The larger aim of the Khelo India programme is to provide 20 crore children, in the age group of 10-18, the opportunity to take part in sporting activity; to play.
Besides the Khelo India School Games which were held recently, in the first week of February, events for university level athletes are now on the anvil. A working group to identify talent, and recommend names for higher level of training has already been appointed. This committee consists of Arjuna Awardees and Dhronacharyas.
So far, so good!
If handled efficiently, and with an iron hand, Khelo India can be the game changer that Indian sport has been looking for. In fact, many believe that this programme should have been implemented many decades ago.
The sports minister, in all his wisdom, will however be aware that for such a scheme to be successful in India will not only take a lot of effort and money; it will also need determination, administrative acumen and a hell of a lot of integrity at every level.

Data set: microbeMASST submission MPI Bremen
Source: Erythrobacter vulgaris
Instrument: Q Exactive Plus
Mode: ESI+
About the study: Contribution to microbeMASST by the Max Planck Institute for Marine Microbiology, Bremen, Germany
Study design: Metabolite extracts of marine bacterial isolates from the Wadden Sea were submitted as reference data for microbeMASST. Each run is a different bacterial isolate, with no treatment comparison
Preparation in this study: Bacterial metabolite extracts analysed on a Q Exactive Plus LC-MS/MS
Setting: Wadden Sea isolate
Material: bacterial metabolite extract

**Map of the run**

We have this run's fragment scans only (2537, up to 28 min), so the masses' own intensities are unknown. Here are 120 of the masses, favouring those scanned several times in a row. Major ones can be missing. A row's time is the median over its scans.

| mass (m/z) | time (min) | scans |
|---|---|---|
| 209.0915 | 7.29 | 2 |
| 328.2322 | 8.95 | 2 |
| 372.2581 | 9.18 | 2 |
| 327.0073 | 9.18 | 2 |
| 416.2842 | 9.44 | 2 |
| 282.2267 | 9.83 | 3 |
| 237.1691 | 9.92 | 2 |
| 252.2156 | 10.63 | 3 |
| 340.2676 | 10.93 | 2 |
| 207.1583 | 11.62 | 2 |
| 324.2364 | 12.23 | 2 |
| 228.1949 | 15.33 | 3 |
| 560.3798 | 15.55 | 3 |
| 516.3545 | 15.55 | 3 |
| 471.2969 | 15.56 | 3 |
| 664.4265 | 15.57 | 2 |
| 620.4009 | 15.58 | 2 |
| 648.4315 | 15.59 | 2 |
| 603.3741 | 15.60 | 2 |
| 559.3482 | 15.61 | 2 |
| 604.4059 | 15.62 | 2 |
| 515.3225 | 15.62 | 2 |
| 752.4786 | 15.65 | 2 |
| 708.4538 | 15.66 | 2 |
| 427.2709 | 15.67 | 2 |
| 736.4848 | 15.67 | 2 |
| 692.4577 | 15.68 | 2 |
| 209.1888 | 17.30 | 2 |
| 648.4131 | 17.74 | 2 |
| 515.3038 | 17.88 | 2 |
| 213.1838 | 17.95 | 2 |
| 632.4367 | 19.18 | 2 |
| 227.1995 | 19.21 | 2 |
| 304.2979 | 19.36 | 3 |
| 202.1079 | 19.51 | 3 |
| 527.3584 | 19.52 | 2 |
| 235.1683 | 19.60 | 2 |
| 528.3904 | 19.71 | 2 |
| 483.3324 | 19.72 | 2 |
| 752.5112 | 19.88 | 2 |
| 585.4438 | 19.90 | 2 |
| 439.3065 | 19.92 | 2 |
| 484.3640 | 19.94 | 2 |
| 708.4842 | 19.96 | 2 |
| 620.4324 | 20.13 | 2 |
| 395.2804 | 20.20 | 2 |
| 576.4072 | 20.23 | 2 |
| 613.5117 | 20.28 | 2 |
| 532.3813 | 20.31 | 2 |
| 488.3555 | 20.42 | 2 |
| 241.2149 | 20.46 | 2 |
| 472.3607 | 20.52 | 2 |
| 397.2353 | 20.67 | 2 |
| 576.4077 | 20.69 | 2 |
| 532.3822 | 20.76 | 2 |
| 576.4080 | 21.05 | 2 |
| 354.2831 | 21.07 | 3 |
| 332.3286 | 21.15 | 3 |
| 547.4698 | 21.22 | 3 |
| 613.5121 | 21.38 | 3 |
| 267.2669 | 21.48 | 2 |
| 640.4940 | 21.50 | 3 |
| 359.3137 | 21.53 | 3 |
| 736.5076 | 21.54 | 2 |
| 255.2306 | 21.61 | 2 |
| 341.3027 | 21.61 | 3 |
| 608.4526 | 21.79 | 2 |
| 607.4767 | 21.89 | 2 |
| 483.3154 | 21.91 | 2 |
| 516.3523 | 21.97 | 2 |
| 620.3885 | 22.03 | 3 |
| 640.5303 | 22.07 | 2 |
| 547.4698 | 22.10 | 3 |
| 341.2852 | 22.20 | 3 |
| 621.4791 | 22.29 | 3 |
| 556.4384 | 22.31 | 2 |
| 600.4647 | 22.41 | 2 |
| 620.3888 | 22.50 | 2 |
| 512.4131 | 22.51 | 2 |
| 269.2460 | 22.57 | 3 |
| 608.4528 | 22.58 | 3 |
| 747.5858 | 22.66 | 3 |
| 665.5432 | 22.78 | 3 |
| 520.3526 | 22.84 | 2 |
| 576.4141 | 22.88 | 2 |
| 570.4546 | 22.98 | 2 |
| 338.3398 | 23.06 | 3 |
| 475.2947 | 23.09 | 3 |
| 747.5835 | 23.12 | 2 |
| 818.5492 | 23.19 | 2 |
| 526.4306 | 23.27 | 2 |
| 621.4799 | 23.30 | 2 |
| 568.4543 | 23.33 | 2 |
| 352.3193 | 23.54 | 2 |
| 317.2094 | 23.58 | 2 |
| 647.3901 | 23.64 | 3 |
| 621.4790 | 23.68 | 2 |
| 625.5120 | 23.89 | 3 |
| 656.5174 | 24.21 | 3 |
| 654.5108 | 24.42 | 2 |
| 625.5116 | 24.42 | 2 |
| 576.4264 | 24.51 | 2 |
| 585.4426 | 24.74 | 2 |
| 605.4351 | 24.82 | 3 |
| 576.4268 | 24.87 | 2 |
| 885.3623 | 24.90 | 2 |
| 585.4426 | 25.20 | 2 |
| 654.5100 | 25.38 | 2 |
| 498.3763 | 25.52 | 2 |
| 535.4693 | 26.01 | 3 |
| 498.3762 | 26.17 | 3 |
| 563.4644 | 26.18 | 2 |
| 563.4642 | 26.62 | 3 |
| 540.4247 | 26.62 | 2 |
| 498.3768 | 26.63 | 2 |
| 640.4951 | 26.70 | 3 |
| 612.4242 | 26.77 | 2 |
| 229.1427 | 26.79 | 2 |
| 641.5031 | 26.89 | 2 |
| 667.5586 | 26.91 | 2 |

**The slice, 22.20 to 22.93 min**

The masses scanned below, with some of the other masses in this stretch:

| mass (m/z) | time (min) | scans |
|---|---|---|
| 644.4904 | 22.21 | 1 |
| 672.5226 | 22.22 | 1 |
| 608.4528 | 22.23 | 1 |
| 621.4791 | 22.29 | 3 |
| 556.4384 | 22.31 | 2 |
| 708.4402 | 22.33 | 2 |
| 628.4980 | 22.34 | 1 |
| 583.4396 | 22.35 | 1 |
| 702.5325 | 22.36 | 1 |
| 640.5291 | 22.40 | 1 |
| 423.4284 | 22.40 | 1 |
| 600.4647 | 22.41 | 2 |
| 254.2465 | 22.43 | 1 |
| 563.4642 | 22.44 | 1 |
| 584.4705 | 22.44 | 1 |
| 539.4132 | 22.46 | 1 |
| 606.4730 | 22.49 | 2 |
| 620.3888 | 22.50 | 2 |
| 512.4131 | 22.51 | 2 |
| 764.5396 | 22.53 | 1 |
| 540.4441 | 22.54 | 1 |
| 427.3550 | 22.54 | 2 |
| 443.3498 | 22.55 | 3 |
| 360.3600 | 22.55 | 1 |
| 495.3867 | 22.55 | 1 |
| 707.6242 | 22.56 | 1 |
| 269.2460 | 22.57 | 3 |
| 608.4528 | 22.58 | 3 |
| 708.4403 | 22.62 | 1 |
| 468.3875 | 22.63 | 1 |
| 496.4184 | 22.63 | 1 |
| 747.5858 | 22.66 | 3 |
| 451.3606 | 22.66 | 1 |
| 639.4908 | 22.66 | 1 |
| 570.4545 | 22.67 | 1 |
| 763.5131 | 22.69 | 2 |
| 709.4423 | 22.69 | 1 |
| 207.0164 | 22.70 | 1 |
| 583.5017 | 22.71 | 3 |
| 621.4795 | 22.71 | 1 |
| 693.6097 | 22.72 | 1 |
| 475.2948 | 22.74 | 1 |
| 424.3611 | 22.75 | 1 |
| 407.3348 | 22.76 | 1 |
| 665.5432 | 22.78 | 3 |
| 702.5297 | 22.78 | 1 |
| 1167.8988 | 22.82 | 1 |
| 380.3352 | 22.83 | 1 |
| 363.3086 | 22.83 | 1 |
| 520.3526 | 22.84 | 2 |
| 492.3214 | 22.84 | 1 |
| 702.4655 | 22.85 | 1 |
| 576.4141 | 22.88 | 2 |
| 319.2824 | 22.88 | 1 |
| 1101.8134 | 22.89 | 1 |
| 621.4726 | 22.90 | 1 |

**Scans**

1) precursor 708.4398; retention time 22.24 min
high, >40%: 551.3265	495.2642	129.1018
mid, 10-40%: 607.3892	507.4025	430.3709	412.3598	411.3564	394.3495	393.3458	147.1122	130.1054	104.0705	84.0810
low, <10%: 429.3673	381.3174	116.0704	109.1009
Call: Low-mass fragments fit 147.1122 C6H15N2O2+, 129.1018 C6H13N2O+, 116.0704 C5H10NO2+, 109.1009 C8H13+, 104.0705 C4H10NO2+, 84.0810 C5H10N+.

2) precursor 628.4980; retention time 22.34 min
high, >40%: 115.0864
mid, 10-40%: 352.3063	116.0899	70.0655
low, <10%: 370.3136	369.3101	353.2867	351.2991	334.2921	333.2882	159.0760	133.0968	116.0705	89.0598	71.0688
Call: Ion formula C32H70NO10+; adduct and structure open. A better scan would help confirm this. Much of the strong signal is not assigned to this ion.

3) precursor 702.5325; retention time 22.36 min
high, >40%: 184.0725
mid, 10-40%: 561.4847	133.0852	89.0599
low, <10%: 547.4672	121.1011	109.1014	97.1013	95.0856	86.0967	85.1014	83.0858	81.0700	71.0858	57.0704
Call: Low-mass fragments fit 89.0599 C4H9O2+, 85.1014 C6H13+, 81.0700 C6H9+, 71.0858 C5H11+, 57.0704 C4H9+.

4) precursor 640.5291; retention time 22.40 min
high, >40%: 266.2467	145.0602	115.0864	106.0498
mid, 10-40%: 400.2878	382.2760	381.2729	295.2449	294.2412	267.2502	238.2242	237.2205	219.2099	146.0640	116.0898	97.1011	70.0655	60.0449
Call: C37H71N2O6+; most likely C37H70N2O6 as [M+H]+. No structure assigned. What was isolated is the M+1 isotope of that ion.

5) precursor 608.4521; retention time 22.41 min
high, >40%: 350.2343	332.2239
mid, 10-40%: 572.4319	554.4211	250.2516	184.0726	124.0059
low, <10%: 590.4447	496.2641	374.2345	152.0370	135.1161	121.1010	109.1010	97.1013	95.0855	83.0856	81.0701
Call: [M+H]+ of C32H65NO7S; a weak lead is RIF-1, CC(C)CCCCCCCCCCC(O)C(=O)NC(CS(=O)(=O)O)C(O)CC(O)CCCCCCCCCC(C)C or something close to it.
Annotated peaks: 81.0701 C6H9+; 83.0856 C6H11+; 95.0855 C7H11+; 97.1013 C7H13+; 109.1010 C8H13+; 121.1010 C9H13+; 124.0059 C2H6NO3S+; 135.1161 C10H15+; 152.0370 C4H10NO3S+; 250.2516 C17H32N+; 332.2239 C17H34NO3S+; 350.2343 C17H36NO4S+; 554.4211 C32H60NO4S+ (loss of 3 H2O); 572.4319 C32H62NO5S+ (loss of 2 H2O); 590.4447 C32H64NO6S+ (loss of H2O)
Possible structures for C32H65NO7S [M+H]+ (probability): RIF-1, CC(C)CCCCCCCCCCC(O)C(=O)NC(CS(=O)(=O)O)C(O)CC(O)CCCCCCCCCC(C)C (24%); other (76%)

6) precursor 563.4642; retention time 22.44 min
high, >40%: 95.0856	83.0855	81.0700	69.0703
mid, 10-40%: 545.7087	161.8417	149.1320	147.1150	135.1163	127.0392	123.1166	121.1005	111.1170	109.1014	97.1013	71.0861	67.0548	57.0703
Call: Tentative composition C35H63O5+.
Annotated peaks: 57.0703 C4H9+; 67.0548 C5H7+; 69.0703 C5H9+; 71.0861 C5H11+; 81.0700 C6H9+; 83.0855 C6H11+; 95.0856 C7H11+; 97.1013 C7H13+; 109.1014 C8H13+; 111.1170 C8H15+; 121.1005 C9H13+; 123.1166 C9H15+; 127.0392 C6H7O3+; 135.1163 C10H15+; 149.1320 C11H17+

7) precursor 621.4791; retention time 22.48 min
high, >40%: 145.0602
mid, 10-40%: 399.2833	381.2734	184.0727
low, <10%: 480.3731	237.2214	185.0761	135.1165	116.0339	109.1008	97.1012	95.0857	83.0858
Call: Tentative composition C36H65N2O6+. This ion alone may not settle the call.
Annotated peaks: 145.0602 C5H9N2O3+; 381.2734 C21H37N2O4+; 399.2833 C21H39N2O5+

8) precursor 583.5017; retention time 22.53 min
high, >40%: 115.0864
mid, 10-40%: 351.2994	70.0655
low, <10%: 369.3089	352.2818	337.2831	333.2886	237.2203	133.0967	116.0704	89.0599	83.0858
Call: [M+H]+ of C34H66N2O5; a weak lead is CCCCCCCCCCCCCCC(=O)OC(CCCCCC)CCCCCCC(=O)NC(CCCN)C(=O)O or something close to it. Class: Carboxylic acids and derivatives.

There will be many a slip between the ‘cup’ and the ‘lip’, literally.
Indians are used to looking at any government scheme with a lot of suspicion. Fudging of ages and other documents, favouritism and nepotism, and large scale corruption have all been part of sport in the past. Colonel Rathore’s team will, to begin with, have to work on shedding that negative image.
Everybody in the country knows that the Khelo India programme is a personal dream of a sports minister who has won an Olympic medal. In a democratic set up, how do we know that he will continue to head this initiative after the 2019 general elections? If there is a new sports minister – from BJP or any other party – will the person continue with the Khelo India dream? Even if the person does, will the passion be the same?
Sports, whether we like it or not, is a state subject under the constitution. Efforts to move it to the concurrent list, over the last many decades have failed. Therefore, to a large extent, the success of the Khelo India programme will depend upon the various state governments embracing the programme as their own.
Sports departments at the state level are usually corrupt, lethargic and suffer from a lack of vision. Can the sports minister, overnight, get these cobwebs cleaned up and drive ambition into these, generally slack, sports departments? Tough ask!